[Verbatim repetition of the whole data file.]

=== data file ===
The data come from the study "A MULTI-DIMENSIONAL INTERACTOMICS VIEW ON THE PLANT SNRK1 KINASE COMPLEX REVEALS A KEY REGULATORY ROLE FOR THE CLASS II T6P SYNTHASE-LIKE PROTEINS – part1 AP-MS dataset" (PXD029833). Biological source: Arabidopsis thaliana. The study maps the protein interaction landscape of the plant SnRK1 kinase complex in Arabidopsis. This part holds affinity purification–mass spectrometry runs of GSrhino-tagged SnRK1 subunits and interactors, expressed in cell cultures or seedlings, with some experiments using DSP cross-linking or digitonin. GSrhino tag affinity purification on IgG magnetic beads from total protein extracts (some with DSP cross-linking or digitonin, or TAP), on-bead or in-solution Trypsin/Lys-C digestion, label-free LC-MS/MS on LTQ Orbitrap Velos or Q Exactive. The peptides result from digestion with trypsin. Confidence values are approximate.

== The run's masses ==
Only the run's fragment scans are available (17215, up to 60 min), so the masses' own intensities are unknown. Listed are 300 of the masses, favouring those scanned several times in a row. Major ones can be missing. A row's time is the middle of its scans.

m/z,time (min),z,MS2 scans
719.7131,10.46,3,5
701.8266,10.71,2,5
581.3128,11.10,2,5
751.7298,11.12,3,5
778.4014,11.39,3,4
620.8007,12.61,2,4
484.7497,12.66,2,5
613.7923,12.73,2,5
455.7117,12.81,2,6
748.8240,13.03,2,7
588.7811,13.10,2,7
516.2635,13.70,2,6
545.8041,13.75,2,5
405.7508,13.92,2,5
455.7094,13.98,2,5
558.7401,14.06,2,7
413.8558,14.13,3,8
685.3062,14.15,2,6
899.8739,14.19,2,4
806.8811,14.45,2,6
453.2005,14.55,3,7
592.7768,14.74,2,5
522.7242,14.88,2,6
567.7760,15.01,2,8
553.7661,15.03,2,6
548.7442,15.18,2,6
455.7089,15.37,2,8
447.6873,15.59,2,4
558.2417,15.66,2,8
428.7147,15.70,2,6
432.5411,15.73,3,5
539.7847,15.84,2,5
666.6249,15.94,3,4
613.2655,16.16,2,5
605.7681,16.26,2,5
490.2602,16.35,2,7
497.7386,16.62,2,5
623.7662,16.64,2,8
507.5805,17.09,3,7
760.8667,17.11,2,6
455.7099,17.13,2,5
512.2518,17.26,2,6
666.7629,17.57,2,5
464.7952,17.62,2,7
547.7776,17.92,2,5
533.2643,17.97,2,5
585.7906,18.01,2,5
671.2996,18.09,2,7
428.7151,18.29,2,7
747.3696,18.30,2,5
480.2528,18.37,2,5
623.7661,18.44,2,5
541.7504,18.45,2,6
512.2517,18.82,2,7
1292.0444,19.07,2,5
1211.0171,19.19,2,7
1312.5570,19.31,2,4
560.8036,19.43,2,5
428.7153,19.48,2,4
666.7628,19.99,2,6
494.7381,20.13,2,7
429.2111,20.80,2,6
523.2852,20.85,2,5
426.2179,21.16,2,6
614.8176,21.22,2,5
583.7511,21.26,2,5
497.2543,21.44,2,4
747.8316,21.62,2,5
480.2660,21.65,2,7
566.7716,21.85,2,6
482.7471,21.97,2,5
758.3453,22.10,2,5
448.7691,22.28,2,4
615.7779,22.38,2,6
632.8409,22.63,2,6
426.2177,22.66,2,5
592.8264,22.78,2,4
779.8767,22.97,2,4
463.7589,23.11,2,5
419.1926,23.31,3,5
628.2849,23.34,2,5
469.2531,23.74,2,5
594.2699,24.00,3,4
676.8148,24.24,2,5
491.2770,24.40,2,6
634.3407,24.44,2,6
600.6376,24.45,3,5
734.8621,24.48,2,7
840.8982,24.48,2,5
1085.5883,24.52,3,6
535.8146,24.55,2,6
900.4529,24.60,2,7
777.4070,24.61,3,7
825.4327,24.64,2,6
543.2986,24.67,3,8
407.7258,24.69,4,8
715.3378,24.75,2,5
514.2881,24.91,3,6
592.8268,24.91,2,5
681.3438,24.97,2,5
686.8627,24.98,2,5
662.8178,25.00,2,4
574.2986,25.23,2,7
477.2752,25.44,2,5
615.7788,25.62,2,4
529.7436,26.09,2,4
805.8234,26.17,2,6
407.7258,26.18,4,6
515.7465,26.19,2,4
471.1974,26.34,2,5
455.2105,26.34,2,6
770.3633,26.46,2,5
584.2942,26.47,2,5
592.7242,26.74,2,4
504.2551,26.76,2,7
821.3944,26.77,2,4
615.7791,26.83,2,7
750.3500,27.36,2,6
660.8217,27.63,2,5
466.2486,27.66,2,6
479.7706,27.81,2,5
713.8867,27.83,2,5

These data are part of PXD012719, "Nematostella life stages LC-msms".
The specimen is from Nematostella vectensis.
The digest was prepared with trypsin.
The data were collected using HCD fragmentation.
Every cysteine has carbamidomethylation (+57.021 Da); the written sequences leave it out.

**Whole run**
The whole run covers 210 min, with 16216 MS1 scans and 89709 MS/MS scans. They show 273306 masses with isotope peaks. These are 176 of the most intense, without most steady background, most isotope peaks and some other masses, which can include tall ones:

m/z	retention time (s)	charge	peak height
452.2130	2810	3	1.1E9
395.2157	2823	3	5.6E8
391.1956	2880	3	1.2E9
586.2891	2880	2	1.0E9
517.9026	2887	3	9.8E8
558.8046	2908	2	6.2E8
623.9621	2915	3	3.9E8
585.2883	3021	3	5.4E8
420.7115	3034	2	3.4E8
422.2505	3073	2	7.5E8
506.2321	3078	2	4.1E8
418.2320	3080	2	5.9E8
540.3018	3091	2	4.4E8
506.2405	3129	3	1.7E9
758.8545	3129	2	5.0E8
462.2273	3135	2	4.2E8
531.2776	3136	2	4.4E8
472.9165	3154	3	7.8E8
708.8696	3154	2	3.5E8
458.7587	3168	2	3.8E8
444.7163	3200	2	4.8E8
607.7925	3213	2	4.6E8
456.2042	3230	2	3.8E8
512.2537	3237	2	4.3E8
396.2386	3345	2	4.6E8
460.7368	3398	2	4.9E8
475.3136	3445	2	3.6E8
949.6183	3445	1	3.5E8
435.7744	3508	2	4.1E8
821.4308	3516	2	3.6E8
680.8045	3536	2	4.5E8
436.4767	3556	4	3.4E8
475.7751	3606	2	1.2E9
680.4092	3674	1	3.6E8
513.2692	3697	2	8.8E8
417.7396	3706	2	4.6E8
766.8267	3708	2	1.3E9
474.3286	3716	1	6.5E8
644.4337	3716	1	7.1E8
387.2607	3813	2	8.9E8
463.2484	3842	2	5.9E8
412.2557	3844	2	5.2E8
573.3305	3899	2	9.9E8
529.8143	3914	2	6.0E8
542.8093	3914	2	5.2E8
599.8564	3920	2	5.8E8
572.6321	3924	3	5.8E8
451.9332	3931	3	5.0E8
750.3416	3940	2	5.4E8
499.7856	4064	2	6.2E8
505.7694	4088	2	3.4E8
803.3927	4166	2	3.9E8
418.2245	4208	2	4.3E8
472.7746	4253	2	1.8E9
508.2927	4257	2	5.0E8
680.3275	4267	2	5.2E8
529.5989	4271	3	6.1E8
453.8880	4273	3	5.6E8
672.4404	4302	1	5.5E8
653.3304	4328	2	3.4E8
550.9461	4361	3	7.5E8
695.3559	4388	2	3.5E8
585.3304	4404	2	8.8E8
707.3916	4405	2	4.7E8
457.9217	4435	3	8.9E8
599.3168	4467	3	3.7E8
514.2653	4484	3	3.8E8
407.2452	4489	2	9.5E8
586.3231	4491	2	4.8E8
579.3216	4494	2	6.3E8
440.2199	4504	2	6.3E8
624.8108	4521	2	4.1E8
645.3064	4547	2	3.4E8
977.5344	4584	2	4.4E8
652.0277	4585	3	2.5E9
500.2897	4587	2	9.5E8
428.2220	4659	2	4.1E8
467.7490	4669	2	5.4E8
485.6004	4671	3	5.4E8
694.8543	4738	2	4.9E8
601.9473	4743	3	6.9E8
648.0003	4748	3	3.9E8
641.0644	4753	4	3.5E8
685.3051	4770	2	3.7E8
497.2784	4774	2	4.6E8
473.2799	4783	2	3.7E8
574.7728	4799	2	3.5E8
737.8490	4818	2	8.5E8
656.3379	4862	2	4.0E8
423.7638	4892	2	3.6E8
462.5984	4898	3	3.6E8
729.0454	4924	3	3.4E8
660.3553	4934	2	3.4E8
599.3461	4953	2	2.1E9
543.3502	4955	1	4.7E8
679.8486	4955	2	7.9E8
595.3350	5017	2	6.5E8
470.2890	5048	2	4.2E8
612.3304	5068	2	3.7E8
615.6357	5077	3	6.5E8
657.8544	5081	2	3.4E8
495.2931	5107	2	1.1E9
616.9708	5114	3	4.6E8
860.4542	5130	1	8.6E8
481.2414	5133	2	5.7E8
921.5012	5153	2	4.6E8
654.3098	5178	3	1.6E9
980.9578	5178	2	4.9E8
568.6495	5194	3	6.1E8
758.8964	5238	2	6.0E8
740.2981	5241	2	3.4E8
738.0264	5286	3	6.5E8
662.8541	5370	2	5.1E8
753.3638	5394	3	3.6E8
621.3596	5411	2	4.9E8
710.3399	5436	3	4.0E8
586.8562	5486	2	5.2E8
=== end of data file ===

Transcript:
The data come from the study "A MULTI-DIMENSIONAL INTERACTOMICS VIEW ON THE PLANT SNRK1 KINASE COMPLEX REVEALS A KEY REGULATORY ROLE FOR THE CLASS II T6P SYNTHASE-LIKE PROTEINS – part1 AP-MS dataset" (PXD029833). Biological source: Arabidopsis thaliana. The study maps the protein interaction landscape of the plant SnRK1 kinase complex in Arabidopsis. This part holds affinity purification–mass spectrometry runs of GSrhino-tagged SnRK1 subunits and interactors, expressed in cell cultures or seedlings, with some experiments using DSP cross-linking or digitonin. GSrhino tag affinity purification on IgG magnetic beads from total protein extracts (some with DSP cross-linking or digitonin, or TAP), on-bead or in-solution Trypsin/Lys-C digestion, label-free LC-MS/MS on LTQ Orbitrap Velos or Q Exactive. The peptides result from digestion with trypsin. Confidence values are approximate.

== The run's masses ==
Only the run's fragment scans are available (17215, up to 60 min), so the masses' own intensities are unknown. Listed are 300 of the masses, favouring those scanned several times in a row. Major ones can be missing. A row's time is the middle of its scans.

m/z,time (min),z,MS2 scans
719.7131,10.46,3,5
701.8266,10.71,2,5
581.3128,11.10,2,5
751.7298,11.12,3,5
778.4014,11.39,3,4
620.8007,12.61,2,4
484.7497,12.66,2,5
613.7923,12.73,2,5
455.7117,12.81,2,6
748.8240,13.03,2,7
588.7811,13.10,2,7
516.2635,13.70,2,6
545.8041,13.75,2,5
405.7508,13.92,2,5
455.7094,13.98,2,5
558.7401,14.06,2,7
413.8558,14.13,3,8
685.3062,14.15,2,6
899.8739,14.19,2,4
806.8811,14.45,2,6
453.2005,14.55,3,7
592.7768,14.74,2,5
522.7242,14.88,2,6
567.7760,15.01,2,8
553.7661,15.03,2,6
548.7442,15.18,2,6
455.7089,15.37,2,8
447.6873,15.59,2,4
558.2417,15.66,2,8
428.7147,15.70,2,6
432.5411,15.73,3,5
539.7847,15.84,2,5
666.6249,15.94,3,4
613.2655,16.16,2,5
605.7681,16.26,2,5
490.2602,16.35,2,7
497.7386,16.62,2,5
623.7662,16.64,2,8
507.5805,17.09,3,7
760.8667,17.11,2,6
455.7099,17.13,2,5
512.2518,17.26,2,6
666.7629,17.57,2,5
464.7952,17.62,2,7
547.7776,17.92,2,5
533.2643,17.97,2,5
585.7906,18.01,2,5
671.2996,18.09,2,7
428.7151,18.29,2,7
747.3696,18.30,2,5
480.2528,18.37,2,5
623.7661,18.44,2,5
541.7504,18.45,2,6
512.2517,18.82,2,7
1292.0444,19.07,2,5
1211.0171,19.19,2,7
1312.5570,19.31,2,4
560.8036,19.43,2,5
428.7153,19.48,2,4
666.7628,19.99,2,6
494.7381,20.13,2,7
429.2111,20.80,2,6
523.2852,20.85,2,5
426.2179,21.16,2,6
614.8176,21.22,2,5
583.7511,21.26,2,5
497.2543,21.44,2,4
747.8316,21.62,2,5
480.2660,21.65,2,7
566.7716,21.85,2,6
482.7471,21.97,2,5
758.3453,22.10,2,5
448.7691,22.28,2,4
615.7779,22.38,2,6
632.8409,22.63,2,6
426.2177,22.66,2,5
592.8264,22.78,2,4
779.8767,22.97,2,4
463.7589,23.11,2,5
419.1926,23.31,3,5
628.2849,23.34,2,5
469.2531,23.74,2,5
594.2699,24.00,3,4
676.8148,24.24,2,5
491.2770,24.40,2,6
634.3407,24.44,2,6
600.6376,24.45,3,5
734.8621,24.48,2,7
840.8982,24.48,2,5
1085.5883,24.52,3,6
535.8146,24.55,2,6
900.4529,24.60,2,7
777.4070,24.61,3,7
825.4327,24.64,2,6
543.2986,24.67,3,8
407.7258,24.69,4,8
715.3378,24.75,2,5
514.2881,24.91,3,6
592.8268,24.91,2,5
681.3438,24.97,2,5
686.8627,24.98,2,5
662.8178,25.00,2,4
574.2986,25.23,2,7
477.2752,25.44,2,5
615.7788,25.62,2,4
529.7436,26.09,2,4
805.8234,26.17,2,6
407.7258,26.18,4,6
515.7465,26.19,2,4
471.1974,26.34,2,5
455.2105,26.34,2,6
770.3633,26.46,2,5
584.2942,26.47,2,5
592.7242,26.74,2,4
504.2551,26.76,2,7
821.3944,26.77,2,4
615.7791,26.83,2,7
750.3500,27.36,2,6
660.8217,27.63,2,5
466.2486,27.66,2,6
479.7706,27.81,2,5
713.8867,27.83,2,5

These data are part of PXD012719, "Nematostella life stages LC-msms".
The specimen is from Nematostella vectensis.
The digest was prepared with trypsin.
The data were collected using HCD fragmentation.
Every cysteine has carbamidomethylation (+57.021 Da); the written sequences leave it out.

**Whole run**
The whole run covers 210 min, with 16216 MS1 scans and 89709 MS/MS scans. They show 273306 masses with isotope peaks. These are 176 of the most intense, without most steady background, most isotope peaks and some other masses, which can include tall ones:

m/z	retention time (s)	charge	peak height
452.2130	2810	3	1.1E9
395.2157	2823	3	5.6E8
391.1956	2880	3	1.2E9
586.2891	2880	2	1.0E9
517.9026	2887	3	9.8E8
558.8046	2908	2	6.2E8
623.9621	2915	3	3.9E8
585.2883	3021	3	5.4E8
420.7115	3034	2	3.4E8
422.2505	3073	2	7.5E8
506.2321	3078	2	4.1E8
418.2320	3080	2	5.9E8
540.3018	3091	2	4.4E8
506.2405	3129	3	1.7E9
758.8545	3129	2	5.0E8
462.2273	3135	2	4.2E8
531.2776	3136	2	4.4E8
472.9165	3154	3	7.8E8
708.8696	3154	2	3.5E8
458.7587	3168	2	3.8E8
444.7163	3200	2	4.8E8
607.7925	3213	2	4.6E8
456.2042	3230	2	3.8E8
512.2537	3237	2	4.3E8
396.2386	3345	2	4.6E8
460.7368	3398	2	4.9E8
475.3136	3445	2	3.6E8
949.6183	3445	1	3.5E8
435.7744	3508	2	4.1E8
821.4308	3516	2	3.6E8
680.8045	3536	2	4.5E8
436.4767	3556	4	3.4E8
475.7751	3606	2	1.2E9
680.4092	3674	1	3.6E8
513.2692	3697	2	8.8E8
417.7396	3706	2	4.6E8
766.8267	3708	2	1.3E9
474.3286	3716	1	6.5E8
644.4337	3716	1	7.1E8
387.2607	3813	2	8.9E8
463.2484	3842	2	5.9E8
412.2557	3844	2	5.2E8
573.3305	3899	2	9.9E8
529.8143	3914	2	6.0E8
542.8093	3914	2	5.2E8
599.8564	3920	2	5.8E8
572.6321	3924	3	5.8E8
451.9332	3931	3	5.0E8
750.3416	3940	2	5.4E8
499.7856	4064	2	6.2E8
505.7694	4088	2	3.4E8
803.3927	4166	2	3.9E8
418.2245	4208	2	4.3E8
472.7746	4253	2	1.8E9
508.2927	4257	2	5.0E8
680.3275	4267	2	5.2E8
529.5989	4271	3	6.1E8
453.8880	4273	3	5.6E8
672.4404	4302	1	5.5E8
653.3304	4328	2	3.4E8
550.9461	4361	3	7.5E8
695.3559	4388	2	3.5E8
585.3304	4404	2	8.8E8
707.3916	4405	2	4.7E8
457.9217	4435	3	8.9E8
599.3168	4467	3	3.7E8
514.2653	4484	3	3.8E8
407.2452	4489	2	9.5E8
586.3231	4491	2	4.8E8
579.3216	4494	2	6.3E8
440.2199	4504	2	6.3E8
624.8108	4521	2	4.1E8
645.3064	4547	2	3.4E8
977.5344	4584	2	4.4E8
652.0277	4585	3	2.5E9
500.2897	4587	2	9.5E8
428.2220	4659	2	4.1E8
467.7490	4669	2	5.4E8
485.6004	4671	3	5.4E8
694.8543	4738	2	4.9E8
601.9473	4743	3	6.9E8
648.0003	4748	3	3.9E8
641.0644	4753	4	3.5E8
685.3051	4770	2	3.7E8
497.2784	4774	2	4.6E8
473.2799	4783	2	3.7E8
574.7728	4799	2	3.5E8
737.8490	4818	2	8.5E8
656.3379	4862	2	4.0E8
423.7638	4892	2	3.6E8
462.5984	4898	3	3.6E8
729.0454	4924	3	3.4E8
660.3553	4934	2	3.4E8
599.3461	4953	2	2.1E9
543.3502	4955	1	4.7E8
679.8486	4955	2	7.9E8
595.3350	5017	2	6.5E8
470.2890	5048	2	4.2E8
612.3304	5068	2	3.7E8
615.6357	5077	3	6.5E8
657.8544	5081	2	3.4E8
495.2931	5107	2	1.1E9
616.9708	5114	3	4.6E8
860.4542	5130	1	8.6E8
481.2414	5133	2	5.7E8
921.5012	5153	2	4.6E8
654.3098	5178	3	1.6E9
980.9578	5178	2	4.9E8
568.6495	5194	3	6.1E8
758.8964	5238	2	6.0E8
740.2981	5241	2	3.4E8
738.0264	5286	3	6.5E8
662.8541	5370	2	5.1E8
753.3638	5394	3	3.6E8
621.3596	5411	2	4.9E8
710.3399	5436	3	4.0E8
586.8562	5486	2	5.2E8